A brown bear sow was shot and killed in defense of life and property by an Arc Loop resident Wednesday, and Alaska Department of Fish and Game officials later euthanized the bear’s two cubs.
Officials responded after a resident reported shooting a brown bear sow getting into a pen with chicken and other fowl. The two cubs lingered around the sow as Fish and Game arrived, said Jeff Selinger, Fish and Game area wildlife biologist.
The cubs’ chances of survival without the mother were “extremely low,” Selinger said. Officials could not find a suitable area for the cubs. In the past, cubs in similar situations have been shot by residents or killed by bears when released into other areas.
“The most humane thing to do at that point was to put them down, so they wouldn’t have to endure additional suffering,” Selinger said.
The resident reported his bear problems two days prior to the shooting. Electric fencing surrounded the pen. Alaska Wildlife Troopers are still reviewing the shooting. Troopers are tasked with reviewing every defense of life and property (DLP) killing.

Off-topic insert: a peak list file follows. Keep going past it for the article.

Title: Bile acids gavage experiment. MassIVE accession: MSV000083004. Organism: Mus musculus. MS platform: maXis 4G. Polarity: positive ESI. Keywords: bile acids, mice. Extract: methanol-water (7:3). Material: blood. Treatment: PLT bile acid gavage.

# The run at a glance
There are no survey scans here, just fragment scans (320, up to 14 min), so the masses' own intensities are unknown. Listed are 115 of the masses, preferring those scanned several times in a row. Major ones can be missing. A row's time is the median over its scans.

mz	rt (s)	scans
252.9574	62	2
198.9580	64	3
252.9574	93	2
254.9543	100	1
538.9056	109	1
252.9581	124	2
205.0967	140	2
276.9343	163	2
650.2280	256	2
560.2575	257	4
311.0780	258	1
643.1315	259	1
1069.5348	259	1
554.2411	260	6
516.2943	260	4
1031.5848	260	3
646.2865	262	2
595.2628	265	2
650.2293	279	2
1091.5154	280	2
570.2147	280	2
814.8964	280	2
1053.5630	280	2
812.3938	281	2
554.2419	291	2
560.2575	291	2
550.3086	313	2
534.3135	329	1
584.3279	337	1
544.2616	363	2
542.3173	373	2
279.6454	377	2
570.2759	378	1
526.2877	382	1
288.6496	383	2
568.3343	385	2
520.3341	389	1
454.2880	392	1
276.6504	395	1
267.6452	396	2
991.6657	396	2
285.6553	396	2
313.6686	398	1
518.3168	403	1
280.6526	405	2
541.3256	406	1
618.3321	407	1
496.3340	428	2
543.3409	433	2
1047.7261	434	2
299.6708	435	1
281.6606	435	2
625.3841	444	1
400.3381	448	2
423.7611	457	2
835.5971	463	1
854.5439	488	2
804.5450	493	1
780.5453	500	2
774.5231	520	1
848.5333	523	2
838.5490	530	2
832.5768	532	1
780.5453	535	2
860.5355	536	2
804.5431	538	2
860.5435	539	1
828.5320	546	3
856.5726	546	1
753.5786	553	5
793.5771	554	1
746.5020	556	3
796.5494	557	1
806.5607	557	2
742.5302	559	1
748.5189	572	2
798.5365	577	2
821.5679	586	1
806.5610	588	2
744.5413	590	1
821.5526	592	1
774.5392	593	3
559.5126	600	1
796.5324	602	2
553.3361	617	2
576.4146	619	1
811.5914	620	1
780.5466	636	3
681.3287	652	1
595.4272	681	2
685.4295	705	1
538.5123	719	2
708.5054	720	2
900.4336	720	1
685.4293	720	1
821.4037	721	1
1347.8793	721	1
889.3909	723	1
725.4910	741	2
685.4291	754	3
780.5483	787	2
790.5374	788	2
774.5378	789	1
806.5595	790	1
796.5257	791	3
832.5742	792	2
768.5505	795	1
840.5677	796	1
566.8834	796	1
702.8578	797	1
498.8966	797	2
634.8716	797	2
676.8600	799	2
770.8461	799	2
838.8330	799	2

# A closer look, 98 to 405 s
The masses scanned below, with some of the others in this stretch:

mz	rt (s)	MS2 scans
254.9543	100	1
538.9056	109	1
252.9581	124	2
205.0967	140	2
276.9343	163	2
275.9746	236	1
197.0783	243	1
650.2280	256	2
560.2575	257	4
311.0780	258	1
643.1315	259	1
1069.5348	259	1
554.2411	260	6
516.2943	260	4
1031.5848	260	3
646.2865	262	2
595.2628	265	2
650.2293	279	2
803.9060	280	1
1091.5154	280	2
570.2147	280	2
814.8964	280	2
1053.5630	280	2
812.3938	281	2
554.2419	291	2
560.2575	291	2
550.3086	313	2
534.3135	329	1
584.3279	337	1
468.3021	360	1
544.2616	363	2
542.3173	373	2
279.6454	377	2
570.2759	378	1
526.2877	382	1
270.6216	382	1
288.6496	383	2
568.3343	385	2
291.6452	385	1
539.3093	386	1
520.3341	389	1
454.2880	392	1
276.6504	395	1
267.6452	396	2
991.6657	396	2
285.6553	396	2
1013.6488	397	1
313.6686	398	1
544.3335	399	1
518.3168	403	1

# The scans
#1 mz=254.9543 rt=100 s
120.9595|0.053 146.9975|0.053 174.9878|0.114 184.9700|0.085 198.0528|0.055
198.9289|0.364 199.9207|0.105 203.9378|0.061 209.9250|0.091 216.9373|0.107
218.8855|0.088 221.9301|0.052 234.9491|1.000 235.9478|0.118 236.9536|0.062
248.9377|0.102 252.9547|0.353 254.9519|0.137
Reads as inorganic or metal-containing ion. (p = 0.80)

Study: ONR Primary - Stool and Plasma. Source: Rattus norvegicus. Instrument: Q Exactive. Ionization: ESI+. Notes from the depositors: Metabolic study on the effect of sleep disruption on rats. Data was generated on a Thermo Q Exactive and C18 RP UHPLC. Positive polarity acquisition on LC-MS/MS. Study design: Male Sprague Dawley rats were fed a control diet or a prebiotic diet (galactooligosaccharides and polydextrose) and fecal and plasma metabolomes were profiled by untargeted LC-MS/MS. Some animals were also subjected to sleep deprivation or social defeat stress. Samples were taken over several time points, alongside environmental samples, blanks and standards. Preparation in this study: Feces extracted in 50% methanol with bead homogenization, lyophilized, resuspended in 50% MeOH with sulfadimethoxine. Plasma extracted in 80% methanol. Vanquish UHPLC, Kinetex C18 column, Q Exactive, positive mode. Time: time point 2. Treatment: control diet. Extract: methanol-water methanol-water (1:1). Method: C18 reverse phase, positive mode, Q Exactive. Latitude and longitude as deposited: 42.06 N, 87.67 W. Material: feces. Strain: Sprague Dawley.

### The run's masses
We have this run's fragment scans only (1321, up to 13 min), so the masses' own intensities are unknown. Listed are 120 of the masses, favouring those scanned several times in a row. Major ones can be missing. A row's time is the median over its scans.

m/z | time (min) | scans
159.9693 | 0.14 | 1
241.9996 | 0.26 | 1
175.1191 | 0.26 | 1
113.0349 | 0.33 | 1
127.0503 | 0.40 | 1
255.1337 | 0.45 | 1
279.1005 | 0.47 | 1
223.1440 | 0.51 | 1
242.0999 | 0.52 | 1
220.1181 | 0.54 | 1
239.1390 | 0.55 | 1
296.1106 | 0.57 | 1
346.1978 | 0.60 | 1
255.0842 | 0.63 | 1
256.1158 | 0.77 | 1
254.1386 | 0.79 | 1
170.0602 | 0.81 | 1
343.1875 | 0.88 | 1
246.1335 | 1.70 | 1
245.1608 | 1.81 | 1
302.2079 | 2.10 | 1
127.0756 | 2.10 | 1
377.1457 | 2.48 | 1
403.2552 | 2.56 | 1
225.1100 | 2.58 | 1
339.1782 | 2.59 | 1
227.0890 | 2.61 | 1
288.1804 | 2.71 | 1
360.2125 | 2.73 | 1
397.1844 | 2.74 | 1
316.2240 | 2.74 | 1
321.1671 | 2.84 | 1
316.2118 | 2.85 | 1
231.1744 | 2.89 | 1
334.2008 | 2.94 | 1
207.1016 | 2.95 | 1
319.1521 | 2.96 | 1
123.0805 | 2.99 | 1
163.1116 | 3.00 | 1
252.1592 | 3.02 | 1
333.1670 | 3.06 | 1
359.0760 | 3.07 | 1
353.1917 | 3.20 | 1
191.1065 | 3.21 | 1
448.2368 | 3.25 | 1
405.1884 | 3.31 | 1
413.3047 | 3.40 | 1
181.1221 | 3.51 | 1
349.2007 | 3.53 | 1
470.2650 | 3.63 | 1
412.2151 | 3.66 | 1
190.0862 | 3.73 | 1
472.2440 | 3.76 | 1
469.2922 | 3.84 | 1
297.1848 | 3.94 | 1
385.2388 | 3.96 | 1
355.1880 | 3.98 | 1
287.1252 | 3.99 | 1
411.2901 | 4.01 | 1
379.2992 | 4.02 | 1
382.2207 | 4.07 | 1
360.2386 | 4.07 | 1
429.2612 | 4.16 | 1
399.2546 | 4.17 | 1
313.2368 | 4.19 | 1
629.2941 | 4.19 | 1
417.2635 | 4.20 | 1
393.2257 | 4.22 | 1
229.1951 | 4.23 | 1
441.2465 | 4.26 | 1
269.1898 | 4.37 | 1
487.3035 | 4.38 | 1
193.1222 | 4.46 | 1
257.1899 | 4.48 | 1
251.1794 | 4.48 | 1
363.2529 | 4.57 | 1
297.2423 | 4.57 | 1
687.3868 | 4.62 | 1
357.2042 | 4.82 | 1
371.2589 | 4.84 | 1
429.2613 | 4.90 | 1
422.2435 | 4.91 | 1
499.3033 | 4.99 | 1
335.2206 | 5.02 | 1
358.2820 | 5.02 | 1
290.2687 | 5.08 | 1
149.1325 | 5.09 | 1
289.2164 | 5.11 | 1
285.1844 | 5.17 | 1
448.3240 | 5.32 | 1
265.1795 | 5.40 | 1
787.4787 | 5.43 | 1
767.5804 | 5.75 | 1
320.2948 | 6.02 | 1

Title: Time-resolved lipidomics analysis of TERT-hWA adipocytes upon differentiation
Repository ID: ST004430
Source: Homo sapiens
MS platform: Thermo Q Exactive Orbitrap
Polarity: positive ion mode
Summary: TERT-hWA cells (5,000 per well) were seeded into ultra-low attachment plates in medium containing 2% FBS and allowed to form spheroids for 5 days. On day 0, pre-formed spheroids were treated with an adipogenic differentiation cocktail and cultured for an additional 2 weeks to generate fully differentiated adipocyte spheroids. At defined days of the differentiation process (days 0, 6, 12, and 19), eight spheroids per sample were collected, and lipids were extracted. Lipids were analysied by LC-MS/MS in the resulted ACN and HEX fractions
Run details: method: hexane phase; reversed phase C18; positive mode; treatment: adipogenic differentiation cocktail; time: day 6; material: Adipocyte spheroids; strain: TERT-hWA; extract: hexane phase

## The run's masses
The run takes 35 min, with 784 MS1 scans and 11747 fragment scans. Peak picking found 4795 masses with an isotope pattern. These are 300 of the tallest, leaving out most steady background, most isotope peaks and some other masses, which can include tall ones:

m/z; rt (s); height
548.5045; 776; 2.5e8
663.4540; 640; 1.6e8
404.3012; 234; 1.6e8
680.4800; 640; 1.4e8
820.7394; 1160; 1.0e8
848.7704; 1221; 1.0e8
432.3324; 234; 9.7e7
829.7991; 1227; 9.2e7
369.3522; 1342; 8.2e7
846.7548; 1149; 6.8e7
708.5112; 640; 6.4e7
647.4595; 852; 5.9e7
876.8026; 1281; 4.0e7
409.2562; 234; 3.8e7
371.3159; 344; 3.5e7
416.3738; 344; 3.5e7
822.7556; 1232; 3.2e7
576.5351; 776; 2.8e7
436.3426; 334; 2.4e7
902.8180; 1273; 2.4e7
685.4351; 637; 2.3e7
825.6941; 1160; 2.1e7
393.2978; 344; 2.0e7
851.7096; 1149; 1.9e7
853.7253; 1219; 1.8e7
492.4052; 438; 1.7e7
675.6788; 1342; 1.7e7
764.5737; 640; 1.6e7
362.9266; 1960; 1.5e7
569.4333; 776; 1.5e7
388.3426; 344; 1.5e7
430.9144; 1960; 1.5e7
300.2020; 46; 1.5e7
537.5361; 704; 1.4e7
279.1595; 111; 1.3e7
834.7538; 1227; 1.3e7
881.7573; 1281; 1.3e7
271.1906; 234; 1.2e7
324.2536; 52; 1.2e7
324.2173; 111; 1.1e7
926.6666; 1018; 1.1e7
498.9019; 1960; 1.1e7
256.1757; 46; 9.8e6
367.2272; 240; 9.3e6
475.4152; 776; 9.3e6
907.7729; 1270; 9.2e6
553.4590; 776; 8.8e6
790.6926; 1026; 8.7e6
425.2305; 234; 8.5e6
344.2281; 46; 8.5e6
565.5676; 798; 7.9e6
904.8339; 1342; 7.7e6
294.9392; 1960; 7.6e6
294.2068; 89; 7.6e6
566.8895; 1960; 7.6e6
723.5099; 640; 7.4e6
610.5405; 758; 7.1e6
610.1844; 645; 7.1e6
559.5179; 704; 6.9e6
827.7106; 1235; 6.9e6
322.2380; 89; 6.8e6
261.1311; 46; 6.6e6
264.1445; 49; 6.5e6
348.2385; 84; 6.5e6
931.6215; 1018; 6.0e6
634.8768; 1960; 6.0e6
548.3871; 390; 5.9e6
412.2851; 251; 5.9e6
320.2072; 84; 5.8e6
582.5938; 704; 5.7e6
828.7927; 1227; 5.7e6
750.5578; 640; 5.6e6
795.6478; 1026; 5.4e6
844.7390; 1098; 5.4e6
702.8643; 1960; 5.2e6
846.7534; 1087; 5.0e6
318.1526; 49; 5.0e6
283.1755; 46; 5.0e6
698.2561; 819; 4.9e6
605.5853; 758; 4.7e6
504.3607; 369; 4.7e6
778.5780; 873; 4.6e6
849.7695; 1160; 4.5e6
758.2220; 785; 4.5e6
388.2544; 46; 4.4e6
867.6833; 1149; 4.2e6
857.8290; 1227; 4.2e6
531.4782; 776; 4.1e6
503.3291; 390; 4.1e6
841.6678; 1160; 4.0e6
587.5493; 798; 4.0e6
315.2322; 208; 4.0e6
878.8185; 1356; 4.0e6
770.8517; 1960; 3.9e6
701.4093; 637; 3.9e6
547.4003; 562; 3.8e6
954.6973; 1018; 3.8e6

Kenai Peninsula residents have shot and killed three brown bears in defense of life and property this summer. When compared to recent years, there are, so far, fewer adverse interactions with the bears, Selinger said.
There were two DLP killings in May. A resident of East End Road near Homer killed a young male brown bear, which was also getting into chickens.
Another sub-adult female brown bear was killed in Cooper Landing. Residents reported a bear wandering around the West Quartz Creek Subdivision, rummaging through garbage and destroying bird feeders. Following routine clean up and establishing precautions, the bear disappeared for some time. A bear fitting the same description, however, appeared at Wildman’s convenience store, and a concerned resident shot the bear.
A total of 22 non-hunting mortalities of brown bears occurred last year in the area. DLP killings constitute the majority of non-hunting mortalities, Selinger said.
Prior to 2008, Fish and Game recorded a steep incline in non-hunting, human-caused bear killings, which peaked at about 40 bears. The number of killings leveled out, with the average between 18 to 22 killings during the last three years.
Fish and Game’s management objective is not to exceed ten human-caused killings of reproductive-aged female brown bears; that includes hunting and non-hunting incidents.
For more information on bear safety visit www.adfg.alaska.gov.